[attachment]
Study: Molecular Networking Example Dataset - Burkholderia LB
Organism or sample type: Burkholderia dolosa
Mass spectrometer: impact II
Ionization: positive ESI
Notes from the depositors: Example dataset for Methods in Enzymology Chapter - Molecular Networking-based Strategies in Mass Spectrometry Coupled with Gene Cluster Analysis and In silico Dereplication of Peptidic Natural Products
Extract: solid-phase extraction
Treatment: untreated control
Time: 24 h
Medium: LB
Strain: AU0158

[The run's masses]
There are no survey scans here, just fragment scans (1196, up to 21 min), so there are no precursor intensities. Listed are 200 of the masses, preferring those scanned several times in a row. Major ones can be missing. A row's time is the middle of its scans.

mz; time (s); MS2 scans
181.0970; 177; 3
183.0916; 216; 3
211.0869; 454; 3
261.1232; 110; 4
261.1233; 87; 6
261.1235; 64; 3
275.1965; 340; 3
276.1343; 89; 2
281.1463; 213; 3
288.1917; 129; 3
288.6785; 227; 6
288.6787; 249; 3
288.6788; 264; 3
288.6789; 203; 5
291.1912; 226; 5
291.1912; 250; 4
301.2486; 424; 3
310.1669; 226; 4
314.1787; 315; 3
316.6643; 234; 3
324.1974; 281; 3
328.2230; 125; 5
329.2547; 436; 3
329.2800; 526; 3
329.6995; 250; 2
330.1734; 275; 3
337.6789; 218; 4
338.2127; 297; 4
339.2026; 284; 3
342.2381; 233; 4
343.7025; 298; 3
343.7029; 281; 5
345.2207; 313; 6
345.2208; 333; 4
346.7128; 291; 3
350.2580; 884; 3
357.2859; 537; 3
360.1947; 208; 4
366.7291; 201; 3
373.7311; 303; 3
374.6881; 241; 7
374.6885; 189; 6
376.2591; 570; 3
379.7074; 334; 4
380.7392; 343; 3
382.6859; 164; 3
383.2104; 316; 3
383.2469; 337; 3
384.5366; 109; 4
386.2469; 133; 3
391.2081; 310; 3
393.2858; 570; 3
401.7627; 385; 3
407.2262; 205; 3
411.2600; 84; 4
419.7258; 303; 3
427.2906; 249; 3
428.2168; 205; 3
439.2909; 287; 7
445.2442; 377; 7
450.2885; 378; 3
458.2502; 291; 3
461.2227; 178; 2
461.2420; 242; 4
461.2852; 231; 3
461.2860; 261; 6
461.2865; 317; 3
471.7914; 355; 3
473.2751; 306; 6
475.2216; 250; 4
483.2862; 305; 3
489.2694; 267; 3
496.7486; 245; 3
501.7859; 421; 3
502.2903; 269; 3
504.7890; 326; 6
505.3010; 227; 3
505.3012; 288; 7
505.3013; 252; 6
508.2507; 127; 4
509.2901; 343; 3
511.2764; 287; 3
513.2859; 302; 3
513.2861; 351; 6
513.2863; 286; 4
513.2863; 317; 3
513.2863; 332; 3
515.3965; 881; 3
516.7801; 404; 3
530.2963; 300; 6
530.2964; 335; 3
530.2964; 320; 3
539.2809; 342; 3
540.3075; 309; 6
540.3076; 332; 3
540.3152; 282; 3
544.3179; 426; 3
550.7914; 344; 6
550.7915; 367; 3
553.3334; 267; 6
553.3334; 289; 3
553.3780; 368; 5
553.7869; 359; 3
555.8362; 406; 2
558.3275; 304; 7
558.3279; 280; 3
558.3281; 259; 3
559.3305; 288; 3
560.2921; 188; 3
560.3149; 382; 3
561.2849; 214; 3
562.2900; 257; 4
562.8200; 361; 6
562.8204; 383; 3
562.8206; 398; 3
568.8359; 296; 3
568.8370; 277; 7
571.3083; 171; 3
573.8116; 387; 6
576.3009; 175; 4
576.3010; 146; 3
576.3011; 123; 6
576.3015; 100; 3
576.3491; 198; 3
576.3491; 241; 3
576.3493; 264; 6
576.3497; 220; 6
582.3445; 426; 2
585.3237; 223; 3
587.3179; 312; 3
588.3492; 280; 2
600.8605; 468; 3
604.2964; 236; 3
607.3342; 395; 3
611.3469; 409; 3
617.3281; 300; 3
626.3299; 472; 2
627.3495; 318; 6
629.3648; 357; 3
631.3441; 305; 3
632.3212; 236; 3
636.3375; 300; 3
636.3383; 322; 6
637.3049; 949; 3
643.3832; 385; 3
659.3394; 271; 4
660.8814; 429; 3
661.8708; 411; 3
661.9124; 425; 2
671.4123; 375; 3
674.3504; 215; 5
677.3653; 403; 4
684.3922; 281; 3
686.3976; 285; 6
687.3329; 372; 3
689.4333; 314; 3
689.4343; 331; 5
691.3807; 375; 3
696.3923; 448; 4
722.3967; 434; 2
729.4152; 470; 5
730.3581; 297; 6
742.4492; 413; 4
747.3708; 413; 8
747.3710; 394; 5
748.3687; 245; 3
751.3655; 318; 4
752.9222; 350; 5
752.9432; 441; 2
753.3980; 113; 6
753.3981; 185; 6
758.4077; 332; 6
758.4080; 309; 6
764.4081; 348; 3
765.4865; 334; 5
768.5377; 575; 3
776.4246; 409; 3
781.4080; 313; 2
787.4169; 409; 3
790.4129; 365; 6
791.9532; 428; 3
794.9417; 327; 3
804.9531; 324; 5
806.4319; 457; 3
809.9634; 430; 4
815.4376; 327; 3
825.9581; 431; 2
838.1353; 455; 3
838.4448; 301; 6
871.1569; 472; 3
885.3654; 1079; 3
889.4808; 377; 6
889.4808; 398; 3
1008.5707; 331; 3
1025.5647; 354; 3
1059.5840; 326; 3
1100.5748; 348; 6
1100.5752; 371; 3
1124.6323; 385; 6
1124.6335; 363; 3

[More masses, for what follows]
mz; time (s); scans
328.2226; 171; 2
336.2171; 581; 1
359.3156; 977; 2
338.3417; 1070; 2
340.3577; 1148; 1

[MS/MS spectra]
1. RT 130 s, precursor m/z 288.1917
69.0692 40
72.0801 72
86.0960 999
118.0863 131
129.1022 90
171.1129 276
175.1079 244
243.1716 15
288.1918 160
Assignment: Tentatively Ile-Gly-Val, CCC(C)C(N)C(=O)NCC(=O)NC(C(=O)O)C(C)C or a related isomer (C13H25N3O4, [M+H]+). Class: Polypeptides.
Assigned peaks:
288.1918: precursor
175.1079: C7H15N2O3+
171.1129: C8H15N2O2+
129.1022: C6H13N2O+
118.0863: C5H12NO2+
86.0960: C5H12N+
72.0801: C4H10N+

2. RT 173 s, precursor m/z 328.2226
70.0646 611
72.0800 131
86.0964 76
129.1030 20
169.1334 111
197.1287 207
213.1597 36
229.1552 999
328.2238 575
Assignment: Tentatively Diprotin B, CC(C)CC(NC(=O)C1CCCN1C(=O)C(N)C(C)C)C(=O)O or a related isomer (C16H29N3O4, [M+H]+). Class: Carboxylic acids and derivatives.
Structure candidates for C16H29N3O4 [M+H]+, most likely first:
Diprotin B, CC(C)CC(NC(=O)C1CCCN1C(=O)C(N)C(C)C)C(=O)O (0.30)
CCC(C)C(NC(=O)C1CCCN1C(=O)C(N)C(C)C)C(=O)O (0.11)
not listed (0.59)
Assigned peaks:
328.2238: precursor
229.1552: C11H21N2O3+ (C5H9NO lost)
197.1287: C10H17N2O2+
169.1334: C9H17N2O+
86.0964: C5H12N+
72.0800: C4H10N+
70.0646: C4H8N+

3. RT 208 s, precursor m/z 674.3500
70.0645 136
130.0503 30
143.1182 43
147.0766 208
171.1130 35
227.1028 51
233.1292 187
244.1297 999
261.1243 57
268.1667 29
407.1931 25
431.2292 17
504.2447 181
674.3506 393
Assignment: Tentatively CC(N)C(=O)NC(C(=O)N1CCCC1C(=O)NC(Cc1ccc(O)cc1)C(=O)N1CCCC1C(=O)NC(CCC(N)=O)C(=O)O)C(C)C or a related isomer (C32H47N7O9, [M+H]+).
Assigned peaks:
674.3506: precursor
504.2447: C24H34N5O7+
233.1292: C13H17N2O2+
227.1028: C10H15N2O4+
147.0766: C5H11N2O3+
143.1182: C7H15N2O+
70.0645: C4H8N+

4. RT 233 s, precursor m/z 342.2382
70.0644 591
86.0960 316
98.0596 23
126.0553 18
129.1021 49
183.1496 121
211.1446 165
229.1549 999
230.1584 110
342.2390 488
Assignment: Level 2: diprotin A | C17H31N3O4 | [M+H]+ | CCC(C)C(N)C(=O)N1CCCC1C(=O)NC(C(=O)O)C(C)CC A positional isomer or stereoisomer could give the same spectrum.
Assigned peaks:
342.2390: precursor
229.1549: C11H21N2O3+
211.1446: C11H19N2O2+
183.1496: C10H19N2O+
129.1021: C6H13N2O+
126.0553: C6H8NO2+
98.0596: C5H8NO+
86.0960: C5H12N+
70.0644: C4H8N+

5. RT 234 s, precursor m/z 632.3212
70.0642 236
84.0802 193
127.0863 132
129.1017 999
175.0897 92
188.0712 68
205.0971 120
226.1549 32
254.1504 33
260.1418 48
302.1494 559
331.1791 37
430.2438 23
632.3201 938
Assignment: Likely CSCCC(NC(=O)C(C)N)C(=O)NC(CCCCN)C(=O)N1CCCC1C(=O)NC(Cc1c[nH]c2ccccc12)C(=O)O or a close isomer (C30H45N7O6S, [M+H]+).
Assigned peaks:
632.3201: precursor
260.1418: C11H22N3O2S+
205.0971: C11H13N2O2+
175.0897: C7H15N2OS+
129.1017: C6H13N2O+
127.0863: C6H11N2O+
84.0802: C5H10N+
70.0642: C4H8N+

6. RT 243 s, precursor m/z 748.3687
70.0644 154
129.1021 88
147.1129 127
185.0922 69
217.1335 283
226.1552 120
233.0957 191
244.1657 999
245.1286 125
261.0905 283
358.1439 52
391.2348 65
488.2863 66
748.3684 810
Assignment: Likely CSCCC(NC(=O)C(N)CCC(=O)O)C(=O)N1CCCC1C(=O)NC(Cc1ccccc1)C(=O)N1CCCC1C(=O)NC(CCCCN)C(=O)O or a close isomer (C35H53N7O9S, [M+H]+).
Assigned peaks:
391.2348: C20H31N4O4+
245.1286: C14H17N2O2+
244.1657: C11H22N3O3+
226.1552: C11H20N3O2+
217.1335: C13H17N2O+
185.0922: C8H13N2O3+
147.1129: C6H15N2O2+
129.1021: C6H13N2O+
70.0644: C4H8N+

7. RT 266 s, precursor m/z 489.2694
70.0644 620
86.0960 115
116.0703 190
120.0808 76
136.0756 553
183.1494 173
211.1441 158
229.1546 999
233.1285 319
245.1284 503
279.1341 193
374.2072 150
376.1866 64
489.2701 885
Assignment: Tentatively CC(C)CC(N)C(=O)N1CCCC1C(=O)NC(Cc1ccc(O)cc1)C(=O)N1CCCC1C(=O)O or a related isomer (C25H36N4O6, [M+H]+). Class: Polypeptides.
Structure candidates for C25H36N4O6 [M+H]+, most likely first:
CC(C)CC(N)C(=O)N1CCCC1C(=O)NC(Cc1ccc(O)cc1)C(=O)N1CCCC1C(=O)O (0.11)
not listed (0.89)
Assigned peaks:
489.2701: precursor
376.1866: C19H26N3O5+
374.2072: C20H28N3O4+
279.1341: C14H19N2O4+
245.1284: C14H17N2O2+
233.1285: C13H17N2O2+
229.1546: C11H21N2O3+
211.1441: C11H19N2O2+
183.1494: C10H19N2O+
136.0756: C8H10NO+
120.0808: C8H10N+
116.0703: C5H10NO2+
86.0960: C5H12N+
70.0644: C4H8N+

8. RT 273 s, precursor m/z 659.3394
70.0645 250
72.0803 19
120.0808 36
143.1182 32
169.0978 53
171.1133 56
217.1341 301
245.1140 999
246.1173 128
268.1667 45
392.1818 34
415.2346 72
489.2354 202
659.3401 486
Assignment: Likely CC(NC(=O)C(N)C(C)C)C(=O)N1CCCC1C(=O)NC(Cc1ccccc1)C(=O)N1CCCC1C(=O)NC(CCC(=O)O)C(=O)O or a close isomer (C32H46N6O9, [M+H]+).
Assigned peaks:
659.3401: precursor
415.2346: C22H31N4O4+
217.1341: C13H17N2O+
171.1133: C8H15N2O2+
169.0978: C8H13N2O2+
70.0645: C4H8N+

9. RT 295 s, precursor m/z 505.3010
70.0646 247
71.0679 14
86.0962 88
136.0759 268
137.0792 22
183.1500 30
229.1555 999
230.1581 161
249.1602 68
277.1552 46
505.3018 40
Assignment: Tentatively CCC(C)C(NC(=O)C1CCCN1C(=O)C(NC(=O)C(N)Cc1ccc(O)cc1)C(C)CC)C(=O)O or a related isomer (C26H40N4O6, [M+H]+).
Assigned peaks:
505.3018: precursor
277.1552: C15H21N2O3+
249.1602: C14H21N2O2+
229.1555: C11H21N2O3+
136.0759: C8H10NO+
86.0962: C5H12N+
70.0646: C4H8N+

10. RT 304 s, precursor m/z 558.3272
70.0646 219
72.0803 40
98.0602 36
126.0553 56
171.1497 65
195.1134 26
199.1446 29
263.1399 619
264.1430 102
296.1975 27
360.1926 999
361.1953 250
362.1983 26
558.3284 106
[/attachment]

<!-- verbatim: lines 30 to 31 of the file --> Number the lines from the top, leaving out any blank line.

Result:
301.2486; 424; 3
310.1669; 226; 4